For Spring admissions, application deadlines range from July to October of the previous calendar year.
Application processing time: institutions send admission decisions from April 1 to June/ July.
Application docket: US universities usually provide a checklist of all the documents that are required with applications. Include a cover note detailing what all is enclosed and in what order. If a specific, necessary document is not attached, explain in the note why it is not there and by what date it will be dispatched.
Overall, the Statement of Purpose (SOP) or the college essay should tell the admission committee about yourself and what sets you apart from the rest.
Spell out your academic or career goals clearly. Give an objective assessment of your expectations and the institute's strengths, and say if the two complement each other and so on.
Standardised test scores: there are no qualifying tests in the strict sense but general requirements include a Test of English as a Foreign Language (www.toefl.org) score to demonstrate adequate proficiency in English.
For UG aspirants, SAT I ( Scholastic Aptitude Test; www.sat.org) is more or less mandatory whereas SAT II (subject tests) are required by selective schools and programmes and are also useful while applying for financial aid. For graduate aspirants in non-professional fields, Graduate Record Examinationsand A-GRE (Subject Tests; www.gre.org), and Graduate Management Admission Test (www.gmat.org) for admission to business schools.
For the Fall entry, take the tests anytime from May to October a year before.
Tuition fee: the average tuition fee is US$12,000 a year.
Cost of living: the estimated, average cost of living is US$8,000. The cost (tuition charges plus living expenses) varies from US$20,000 to US$50,000 and depends on the type and the location of a college.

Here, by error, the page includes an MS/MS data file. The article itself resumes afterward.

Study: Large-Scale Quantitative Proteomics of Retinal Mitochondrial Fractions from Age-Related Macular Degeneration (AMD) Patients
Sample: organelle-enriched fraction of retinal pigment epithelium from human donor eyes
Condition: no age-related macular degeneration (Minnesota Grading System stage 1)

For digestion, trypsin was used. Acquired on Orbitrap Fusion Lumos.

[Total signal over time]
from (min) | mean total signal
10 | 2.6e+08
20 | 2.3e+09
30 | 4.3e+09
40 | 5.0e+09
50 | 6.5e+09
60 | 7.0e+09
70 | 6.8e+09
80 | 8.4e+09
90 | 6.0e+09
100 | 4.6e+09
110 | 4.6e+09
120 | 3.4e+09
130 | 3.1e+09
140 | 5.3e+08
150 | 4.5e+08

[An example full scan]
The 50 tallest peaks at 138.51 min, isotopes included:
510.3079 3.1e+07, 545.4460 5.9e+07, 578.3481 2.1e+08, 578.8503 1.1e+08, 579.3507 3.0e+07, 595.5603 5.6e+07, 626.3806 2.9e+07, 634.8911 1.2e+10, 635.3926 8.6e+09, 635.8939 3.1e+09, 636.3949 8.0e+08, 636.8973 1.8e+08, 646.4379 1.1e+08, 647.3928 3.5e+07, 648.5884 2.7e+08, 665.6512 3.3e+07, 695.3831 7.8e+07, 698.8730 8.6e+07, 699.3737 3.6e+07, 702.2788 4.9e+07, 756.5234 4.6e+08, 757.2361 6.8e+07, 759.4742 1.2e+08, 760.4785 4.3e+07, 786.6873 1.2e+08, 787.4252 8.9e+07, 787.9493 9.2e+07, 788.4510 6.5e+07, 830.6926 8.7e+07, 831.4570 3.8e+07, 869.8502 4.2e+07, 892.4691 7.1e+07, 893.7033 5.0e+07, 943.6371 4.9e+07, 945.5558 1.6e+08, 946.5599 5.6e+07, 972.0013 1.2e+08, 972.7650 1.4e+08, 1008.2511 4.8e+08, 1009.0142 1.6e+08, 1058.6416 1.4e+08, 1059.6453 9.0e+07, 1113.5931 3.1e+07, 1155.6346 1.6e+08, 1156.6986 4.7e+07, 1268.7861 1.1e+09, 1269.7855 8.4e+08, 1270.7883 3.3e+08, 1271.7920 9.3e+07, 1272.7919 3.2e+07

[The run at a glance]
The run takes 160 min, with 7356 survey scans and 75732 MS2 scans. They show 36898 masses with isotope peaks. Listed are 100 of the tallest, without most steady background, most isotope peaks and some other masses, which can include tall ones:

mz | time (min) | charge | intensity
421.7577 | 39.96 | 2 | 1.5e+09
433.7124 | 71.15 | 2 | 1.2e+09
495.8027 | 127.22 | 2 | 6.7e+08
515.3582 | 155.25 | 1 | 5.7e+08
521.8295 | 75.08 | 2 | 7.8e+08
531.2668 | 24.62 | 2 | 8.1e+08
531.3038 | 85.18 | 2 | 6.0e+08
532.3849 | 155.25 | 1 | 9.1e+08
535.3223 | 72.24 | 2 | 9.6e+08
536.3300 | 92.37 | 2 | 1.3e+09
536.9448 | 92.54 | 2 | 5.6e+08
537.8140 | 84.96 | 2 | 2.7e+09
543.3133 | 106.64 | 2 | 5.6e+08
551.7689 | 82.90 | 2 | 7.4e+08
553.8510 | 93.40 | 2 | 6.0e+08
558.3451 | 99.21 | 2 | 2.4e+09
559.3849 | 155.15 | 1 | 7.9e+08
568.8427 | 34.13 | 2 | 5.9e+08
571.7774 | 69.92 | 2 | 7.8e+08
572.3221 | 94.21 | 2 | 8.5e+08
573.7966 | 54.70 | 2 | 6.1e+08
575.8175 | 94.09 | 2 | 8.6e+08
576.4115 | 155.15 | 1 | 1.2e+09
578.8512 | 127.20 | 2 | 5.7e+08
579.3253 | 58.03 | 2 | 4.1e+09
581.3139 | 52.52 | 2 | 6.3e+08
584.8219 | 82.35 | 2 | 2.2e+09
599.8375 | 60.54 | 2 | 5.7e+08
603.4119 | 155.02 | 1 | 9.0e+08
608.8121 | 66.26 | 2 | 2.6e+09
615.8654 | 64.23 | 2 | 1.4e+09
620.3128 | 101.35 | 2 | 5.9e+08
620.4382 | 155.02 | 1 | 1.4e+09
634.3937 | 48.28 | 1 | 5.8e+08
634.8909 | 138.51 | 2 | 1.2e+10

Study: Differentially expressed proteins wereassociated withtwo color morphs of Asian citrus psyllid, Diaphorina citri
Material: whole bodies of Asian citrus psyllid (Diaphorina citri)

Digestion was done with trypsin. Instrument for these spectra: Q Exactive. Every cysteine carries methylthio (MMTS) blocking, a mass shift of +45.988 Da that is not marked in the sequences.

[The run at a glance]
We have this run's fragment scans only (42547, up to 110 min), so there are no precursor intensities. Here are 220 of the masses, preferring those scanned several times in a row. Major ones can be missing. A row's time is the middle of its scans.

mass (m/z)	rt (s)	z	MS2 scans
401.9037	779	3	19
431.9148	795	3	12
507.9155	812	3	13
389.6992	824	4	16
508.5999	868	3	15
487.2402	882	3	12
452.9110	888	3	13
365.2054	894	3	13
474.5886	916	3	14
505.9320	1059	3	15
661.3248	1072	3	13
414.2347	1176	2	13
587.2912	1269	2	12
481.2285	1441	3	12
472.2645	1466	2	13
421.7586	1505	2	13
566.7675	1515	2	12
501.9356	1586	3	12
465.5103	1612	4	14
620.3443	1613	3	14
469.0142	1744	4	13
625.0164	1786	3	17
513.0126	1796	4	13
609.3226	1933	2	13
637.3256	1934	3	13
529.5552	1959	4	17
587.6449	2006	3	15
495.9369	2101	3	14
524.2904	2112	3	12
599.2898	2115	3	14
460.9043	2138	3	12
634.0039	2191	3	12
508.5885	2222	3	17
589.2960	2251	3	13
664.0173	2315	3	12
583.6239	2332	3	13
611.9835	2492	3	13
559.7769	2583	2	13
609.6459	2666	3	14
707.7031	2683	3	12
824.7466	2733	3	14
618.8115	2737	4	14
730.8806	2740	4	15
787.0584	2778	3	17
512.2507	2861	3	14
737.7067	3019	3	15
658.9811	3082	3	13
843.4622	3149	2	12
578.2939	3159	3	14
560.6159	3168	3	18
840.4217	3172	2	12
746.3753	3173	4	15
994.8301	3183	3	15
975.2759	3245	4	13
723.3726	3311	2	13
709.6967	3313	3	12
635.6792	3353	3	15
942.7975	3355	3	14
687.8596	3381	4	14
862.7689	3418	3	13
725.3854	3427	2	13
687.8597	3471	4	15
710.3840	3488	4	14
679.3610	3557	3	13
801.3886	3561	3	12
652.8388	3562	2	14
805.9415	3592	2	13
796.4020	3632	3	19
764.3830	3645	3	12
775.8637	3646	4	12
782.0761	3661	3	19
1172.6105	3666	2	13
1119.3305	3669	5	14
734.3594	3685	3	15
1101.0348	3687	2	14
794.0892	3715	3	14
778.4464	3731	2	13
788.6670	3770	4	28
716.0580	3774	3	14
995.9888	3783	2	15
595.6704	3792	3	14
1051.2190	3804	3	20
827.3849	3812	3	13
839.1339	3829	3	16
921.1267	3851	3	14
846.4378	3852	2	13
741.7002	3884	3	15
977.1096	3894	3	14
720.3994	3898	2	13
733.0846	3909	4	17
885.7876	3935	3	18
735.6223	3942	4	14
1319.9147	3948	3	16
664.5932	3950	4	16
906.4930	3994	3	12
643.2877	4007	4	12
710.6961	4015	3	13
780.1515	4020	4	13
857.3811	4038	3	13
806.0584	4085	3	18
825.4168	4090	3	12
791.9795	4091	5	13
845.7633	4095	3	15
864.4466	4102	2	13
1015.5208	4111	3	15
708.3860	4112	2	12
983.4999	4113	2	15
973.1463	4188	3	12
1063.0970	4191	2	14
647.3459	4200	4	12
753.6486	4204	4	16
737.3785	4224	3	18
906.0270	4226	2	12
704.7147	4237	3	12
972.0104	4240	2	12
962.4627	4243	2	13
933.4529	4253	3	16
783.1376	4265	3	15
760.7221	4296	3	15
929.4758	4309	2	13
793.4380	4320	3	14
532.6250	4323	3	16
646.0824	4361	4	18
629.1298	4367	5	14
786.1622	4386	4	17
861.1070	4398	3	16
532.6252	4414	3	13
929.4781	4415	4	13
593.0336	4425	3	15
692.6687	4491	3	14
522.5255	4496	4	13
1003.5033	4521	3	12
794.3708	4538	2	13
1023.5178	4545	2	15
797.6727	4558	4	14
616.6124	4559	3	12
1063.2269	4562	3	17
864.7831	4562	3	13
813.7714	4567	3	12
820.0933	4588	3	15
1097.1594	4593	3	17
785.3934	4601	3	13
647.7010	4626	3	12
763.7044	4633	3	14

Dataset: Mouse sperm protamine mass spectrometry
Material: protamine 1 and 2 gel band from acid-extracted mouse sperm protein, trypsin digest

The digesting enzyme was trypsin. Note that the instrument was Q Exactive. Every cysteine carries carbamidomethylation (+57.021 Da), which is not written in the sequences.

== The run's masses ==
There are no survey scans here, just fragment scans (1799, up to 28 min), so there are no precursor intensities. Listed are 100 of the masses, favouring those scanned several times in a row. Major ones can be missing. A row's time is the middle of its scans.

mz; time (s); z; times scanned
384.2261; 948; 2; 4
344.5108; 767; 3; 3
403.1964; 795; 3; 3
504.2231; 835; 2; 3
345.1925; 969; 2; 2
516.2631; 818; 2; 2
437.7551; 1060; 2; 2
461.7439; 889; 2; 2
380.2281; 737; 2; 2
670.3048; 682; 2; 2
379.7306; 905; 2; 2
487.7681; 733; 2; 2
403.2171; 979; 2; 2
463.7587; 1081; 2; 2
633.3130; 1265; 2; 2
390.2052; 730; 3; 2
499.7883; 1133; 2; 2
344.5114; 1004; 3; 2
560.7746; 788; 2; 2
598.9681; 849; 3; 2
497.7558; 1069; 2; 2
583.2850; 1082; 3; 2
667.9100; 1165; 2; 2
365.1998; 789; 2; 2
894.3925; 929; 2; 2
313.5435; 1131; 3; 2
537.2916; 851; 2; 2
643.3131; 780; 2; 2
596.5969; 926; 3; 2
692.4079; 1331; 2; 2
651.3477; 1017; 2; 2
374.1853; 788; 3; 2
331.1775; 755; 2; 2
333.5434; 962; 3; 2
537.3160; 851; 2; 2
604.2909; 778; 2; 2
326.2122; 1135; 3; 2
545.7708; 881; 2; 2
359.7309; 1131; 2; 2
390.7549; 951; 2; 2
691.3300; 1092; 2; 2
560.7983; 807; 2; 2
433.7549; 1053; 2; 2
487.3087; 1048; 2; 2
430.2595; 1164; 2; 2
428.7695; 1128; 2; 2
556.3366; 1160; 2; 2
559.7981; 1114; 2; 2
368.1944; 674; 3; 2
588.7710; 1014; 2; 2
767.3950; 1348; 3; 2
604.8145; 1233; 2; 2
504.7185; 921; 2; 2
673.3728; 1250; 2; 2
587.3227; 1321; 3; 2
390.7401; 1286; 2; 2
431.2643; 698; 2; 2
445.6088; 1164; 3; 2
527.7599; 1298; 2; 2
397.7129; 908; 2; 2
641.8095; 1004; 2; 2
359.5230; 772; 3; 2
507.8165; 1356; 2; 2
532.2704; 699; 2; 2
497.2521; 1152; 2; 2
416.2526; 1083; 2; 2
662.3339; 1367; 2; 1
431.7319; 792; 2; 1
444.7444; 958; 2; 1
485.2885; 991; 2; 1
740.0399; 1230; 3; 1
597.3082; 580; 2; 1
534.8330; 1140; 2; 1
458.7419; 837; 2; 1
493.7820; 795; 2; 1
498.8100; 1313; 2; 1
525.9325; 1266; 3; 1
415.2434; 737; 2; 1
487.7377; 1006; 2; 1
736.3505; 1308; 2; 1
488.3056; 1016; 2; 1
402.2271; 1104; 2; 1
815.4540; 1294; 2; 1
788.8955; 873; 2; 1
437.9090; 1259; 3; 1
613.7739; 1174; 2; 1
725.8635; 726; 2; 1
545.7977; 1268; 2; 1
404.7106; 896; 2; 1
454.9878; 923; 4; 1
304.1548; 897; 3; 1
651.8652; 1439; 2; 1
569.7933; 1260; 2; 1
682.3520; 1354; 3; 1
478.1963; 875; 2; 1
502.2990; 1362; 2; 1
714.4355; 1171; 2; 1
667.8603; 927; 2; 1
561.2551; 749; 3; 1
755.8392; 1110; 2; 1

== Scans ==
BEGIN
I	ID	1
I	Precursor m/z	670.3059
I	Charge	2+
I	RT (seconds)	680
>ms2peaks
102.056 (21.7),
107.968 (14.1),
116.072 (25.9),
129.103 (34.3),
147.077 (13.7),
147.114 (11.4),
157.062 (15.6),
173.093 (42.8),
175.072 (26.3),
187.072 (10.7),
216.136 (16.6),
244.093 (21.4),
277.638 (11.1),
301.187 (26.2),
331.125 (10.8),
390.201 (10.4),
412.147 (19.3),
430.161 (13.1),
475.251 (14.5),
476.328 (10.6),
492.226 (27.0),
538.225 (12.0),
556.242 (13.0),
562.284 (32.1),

Scholarships: colleges and universities offer fellowships, scholarships and tuition fee waivers. USEFI too, grants fellowships. Besides, assistantships and internships are available.
Accommodation: some colleges are residential especially for the freshman class. In general, all US institutions offer on-campus as well as off-campus housing.
Part-time jobs: international students, with F1 visas, are allowed to work for up to 20 hours a week on campus, for the first nine months. After this period, they may do off campus jobs.
During the vacations, they can work as long as 40 hours a week.
Student visa: an F1 student visa is valid till one retains full-time student status. For the Fall 2007 intake, apply for the visa in May or August the same year.
Job opportunities: the Optional Practical Training enables foreign graduates, on completing their programmes, to work up to a year on an F1 student visa in the US. Institutions generally offer career placement services that include advising, counselling, job fairs, training for interviews and resume building.